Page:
Over the years, he has written and done studio collaborations with artists signed to Warner Bros., Universal, Capitol, Curb Records, Sony and other labels, in addition to contestants from “The Voice” and “American Idol.” He splits his time between working alone and collaborating (as one of “The Buzz Brothers”) with his brother in law, Grammy nominated drummer, engineer and mixer Mark Niemiec. On the occasions his wanderlust has taken over, he emerged from the control room, strapped on his axe and performed with other artists throughout the U.S., Canada, Europe, Israel and Latin America.
All of the above achievement and ambition no doubt stems from Meckel’s early years growing up in Hays, Kansas. The somewhat more famous, but super media shy, entertainment business magnate Philip Anschutz, was also raised there. His dad—future two-time Grammy winning publisher Mark Meckel—owned a music store with a recording studio and his mom was a “legit hippie.” The younger Meckel says, “I feel like I was sleeping under that console my whole childhood. My dad was always working with musicians, and there was always one sleeping in the basement.” He heard the Beatles and Stones in the house, but remembers being obsessed with Buddy Holly from the time he was three. Not that it would help him much later, but he took up viola in grade school before switching to guitar at 13.
Around 15, he started playing in bands and helping his dad book gigs for artists throughout the region. He also recalls spending two days at Johnny Cash’s house in high school. Later attending the University of Kansas in Lawrence, he played in a blues band called Blue Stew, and then got an opportunity to play in a local all-star band at bars where “Naked Lunch” author William Burroughs and actor Steve Buscemi hung out. After those crazy college years keeping fast company, and armed with a degree in American Studies (he got a D in the one classical music class he took at KU!), he moved to Nashville and promptly made inroads with local songwriters, developing artists and publishers. He has now lived there 15 years.
“At the end of the day,” Meckel says, “I play guitar with a healthy dose of angst and write songs from the heart. I was born with a predisposed condition for rebellion and am usually half cocked on a harmless amount of piss and vinegar most of the time. For me, it’s all about writing great songs and helping other artists elevate their game. I did not invent rock and roll or claim to be the best—though it could use a new savior. I’m just trying to garner a moment where I can stand on her shoulders and take a look at the view. No matter who I’m working with, I love that moment when a track is done, it sounds great and you want to crank that speaker up!”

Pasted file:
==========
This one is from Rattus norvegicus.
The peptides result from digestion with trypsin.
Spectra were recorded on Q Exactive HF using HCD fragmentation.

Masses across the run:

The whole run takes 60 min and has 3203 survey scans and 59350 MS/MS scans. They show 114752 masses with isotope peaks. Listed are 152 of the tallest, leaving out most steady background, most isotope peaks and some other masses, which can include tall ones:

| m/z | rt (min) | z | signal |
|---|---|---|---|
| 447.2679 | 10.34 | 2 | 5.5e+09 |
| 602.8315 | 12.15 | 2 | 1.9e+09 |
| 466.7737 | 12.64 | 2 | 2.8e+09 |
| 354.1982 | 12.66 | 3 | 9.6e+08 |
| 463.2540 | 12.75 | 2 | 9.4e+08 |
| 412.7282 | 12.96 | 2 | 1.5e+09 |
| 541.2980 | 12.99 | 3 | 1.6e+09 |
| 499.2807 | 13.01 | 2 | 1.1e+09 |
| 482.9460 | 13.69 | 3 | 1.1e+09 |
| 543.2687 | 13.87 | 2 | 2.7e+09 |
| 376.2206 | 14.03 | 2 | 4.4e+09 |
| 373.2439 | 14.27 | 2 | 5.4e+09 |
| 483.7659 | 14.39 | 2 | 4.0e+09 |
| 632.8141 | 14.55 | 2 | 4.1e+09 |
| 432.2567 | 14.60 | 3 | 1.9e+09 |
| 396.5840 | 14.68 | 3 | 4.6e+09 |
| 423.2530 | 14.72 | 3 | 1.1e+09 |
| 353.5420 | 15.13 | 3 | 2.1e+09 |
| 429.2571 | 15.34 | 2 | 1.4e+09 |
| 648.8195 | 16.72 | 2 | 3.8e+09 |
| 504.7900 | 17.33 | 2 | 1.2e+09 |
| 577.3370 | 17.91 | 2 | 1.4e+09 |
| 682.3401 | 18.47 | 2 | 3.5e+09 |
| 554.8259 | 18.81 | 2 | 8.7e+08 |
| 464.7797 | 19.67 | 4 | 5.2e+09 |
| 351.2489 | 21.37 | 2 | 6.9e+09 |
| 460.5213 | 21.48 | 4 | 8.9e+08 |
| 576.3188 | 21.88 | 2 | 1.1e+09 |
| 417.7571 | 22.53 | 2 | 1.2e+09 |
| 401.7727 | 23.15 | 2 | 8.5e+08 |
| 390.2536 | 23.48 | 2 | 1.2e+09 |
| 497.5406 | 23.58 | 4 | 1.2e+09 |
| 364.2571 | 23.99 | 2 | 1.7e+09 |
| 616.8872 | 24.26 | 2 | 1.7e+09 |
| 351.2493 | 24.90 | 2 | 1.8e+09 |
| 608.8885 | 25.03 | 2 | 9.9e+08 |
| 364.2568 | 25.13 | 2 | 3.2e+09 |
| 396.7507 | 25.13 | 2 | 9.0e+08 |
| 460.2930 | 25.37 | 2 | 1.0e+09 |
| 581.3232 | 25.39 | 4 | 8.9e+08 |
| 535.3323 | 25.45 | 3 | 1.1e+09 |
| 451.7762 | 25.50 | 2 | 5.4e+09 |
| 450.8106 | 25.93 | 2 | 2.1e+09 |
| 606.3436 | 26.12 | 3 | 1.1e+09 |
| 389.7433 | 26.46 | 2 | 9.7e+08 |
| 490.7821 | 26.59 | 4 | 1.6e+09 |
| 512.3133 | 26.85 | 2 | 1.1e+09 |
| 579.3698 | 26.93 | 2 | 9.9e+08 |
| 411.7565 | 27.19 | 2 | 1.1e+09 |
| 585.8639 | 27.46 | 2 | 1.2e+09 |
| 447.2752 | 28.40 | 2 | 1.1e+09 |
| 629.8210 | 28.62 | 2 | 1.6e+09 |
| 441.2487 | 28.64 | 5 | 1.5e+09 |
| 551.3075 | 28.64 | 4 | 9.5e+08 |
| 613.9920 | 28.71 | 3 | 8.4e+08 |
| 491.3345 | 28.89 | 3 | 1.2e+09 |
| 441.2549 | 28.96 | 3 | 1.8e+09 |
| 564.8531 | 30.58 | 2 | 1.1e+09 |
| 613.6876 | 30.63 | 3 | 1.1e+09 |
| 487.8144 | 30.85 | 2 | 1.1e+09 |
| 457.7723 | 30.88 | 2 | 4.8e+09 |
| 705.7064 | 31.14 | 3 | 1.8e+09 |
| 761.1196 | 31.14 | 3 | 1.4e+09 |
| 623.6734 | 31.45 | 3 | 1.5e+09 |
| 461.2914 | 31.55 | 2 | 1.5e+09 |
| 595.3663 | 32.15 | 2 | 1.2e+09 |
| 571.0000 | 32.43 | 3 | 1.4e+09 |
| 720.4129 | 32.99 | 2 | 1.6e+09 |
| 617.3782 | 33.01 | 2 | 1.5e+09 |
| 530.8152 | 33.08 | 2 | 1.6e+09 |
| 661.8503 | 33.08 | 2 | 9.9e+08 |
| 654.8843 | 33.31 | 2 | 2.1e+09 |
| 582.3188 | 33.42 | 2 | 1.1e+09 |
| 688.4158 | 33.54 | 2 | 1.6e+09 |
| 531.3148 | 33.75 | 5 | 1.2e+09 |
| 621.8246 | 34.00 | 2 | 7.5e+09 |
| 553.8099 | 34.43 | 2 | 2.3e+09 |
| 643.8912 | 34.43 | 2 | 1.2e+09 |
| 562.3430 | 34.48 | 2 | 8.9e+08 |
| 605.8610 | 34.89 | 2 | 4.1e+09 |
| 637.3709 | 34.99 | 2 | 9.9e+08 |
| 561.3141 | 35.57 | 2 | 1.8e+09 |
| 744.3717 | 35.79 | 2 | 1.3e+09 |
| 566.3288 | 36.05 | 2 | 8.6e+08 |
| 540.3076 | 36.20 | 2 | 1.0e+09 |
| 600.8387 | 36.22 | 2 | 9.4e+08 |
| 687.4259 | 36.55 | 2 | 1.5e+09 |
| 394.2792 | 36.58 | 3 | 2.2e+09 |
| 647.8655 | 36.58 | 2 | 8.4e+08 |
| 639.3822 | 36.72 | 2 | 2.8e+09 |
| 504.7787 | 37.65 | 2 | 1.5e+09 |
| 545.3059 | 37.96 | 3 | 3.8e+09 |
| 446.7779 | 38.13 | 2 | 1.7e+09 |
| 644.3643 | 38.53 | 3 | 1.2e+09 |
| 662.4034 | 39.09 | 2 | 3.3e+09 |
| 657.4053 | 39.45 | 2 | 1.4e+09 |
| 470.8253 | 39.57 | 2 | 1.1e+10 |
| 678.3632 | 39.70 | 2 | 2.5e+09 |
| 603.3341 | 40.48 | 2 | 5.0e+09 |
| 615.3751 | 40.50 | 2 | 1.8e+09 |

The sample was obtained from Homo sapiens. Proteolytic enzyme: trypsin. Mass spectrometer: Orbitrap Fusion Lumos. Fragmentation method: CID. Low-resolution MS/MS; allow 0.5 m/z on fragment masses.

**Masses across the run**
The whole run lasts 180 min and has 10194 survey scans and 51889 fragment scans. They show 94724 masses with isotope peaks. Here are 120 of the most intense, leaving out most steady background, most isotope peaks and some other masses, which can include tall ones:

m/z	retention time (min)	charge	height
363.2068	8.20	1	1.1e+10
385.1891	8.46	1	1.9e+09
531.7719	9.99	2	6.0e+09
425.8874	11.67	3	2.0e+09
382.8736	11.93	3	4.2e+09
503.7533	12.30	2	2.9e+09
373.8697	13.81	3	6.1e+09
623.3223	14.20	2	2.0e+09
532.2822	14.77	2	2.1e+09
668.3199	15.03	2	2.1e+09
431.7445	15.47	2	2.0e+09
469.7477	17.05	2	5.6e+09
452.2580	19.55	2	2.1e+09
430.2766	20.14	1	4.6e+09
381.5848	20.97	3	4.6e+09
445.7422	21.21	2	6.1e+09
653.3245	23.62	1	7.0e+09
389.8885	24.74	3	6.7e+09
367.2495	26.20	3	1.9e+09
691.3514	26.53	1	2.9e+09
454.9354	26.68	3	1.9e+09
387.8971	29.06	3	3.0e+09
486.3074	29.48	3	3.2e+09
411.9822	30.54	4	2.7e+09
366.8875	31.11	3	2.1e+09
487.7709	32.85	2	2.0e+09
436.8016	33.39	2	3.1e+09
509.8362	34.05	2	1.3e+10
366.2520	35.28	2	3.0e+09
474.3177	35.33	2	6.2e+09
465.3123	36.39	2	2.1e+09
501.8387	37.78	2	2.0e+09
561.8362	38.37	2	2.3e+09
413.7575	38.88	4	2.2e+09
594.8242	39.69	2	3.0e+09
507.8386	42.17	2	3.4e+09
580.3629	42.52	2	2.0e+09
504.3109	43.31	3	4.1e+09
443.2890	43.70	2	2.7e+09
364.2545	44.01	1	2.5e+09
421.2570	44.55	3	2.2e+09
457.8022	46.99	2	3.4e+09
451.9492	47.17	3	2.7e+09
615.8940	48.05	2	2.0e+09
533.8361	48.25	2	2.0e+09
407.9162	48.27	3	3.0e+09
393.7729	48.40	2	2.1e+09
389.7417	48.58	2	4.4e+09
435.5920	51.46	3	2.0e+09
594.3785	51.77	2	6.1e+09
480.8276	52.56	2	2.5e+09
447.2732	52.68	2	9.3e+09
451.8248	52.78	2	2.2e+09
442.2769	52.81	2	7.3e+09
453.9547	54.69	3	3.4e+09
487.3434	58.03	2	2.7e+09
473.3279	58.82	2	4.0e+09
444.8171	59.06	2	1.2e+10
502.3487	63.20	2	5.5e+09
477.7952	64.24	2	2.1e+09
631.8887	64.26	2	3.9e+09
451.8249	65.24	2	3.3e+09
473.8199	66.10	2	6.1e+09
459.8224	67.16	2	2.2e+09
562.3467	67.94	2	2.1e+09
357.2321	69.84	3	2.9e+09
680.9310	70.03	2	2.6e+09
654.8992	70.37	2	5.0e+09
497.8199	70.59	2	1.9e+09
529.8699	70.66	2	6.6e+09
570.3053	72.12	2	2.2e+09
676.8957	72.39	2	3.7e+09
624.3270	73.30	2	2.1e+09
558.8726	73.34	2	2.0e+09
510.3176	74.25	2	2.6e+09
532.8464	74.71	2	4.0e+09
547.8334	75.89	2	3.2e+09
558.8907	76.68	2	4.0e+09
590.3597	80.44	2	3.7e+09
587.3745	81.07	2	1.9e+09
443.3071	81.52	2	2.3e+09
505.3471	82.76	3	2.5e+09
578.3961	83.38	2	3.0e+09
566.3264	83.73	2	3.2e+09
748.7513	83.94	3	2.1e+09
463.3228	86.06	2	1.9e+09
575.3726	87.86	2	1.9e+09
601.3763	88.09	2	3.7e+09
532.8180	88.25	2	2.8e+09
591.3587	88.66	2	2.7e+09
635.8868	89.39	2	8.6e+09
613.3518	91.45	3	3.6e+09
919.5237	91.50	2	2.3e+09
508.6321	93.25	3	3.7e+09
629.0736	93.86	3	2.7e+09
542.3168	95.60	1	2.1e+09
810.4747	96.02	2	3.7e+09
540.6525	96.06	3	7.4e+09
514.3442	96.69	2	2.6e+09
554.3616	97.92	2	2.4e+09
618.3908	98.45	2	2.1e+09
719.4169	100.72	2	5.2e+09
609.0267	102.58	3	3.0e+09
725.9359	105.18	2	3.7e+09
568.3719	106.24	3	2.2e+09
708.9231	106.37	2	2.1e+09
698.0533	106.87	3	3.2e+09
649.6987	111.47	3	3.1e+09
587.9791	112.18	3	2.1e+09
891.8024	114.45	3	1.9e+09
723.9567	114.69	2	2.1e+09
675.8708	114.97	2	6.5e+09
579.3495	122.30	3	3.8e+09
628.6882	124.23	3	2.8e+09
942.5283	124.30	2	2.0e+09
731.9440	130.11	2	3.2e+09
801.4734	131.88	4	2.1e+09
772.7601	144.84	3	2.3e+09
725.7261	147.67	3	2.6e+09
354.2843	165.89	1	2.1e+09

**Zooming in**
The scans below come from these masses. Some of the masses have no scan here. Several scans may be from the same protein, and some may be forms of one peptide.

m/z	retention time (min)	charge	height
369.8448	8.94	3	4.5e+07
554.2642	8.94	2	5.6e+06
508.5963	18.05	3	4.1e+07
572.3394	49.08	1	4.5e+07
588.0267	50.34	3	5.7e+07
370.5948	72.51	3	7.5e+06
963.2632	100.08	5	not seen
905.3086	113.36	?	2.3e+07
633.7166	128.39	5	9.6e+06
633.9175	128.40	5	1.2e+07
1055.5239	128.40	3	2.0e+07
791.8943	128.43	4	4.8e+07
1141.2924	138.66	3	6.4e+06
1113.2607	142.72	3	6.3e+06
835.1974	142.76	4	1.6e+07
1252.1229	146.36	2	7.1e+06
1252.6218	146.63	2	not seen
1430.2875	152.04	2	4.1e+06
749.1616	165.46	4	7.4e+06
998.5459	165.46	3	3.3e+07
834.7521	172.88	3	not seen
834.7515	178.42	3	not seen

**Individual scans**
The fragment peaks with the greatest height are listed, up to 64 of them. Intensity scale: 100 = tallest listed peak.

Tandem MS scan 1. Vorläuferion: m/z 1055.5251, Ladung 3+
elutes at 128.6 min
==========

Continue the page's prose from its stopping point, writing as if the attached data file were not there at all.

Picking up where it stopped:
For The Mercury Lounge, the Nashville based Meckel’s lone (and highly acclaimed) roots rock indie solo recording, he came up with the perfect branding concept, “Quality Controlled Rock and Roll.” But that tag line only tells part of the story. The dynamic career he’s fashioned since includes a lot of rockers, but he’s also worked with exciting indie artists who do everything from pop, country, acoustic singer/songwriter and alternative to blues and classic-styled soul music.
The corporate side of the industry likes their behind the scenes talent to limit themselves and specialize. So for them, yeah, Nathan’s got an identifiable style. But his true brilliance lies in the free-spirited way he takes on high quality projects. “I pride myself on being a chameleon, finding and developing artists I believe in and helping them find their own voice and the right direction for them,” he says. “On top of getting the right performance, sound and mix, I like to uncover their
Nathan Meckel Admits it -
he gets bored easily. He likes to wear a lot of musical hats and celebrate the diversity of his happily schizophrenic resume. On any given day, or sometimes at the same time, he’s a songwriter, producer, touring musician or front man. He has no interest in limiting himself work or genre-wise—as long as the music he’s working with has uniqueness, a pulse to it. Like all guys who make their magic in a dark studio (or “The Lab,” as he calls his place) and get paid for it, he says, “I love making stuff up and calling it work.”
emotional core of who they are and what they want to write and sing. I love it when I’m able to help an artist record the track that inspires that look in their eye, like ‘Yeah, someone finally got me. This guy helped me record the stuff that was in my head.”
Part of the secret to Meckel’s success is his humility. But let’s get to his credits anyway. Be prepared, they’re pretty extensive—starting with over 80 cuts on major and indie labels (distributed by Universal, Sony and BMG) and 30 film/TV licensing placements with well known shows produced by Lions Gate, Sony, Columbia, MTV, VH1, ABC, Oxygen, E!, Bravo and CBS (including “Flashpoint”).
When MTV reality shows were all the rage, tracks he wrote and produced for various artists were used on shows like “The Real World” and “Road Rules.” Then there was the Paris Hilton show “The Simple Life,” “Top Model” and the film “Center Stage 2.” “Shut Up,” a track he co-wrote for singer Leah Turner, appeared in National Lampoon’s “Cattle Call” and was #1 on the iTunes Soundtrack chart for seven weeks. “No Mercy,” which he co-wrote and produced for singer Mike Robins, was #1 on iHeartRadio for five weeks; a second Meckel-produced Robins single, “Bleed Like That,” was #2 for three weeks.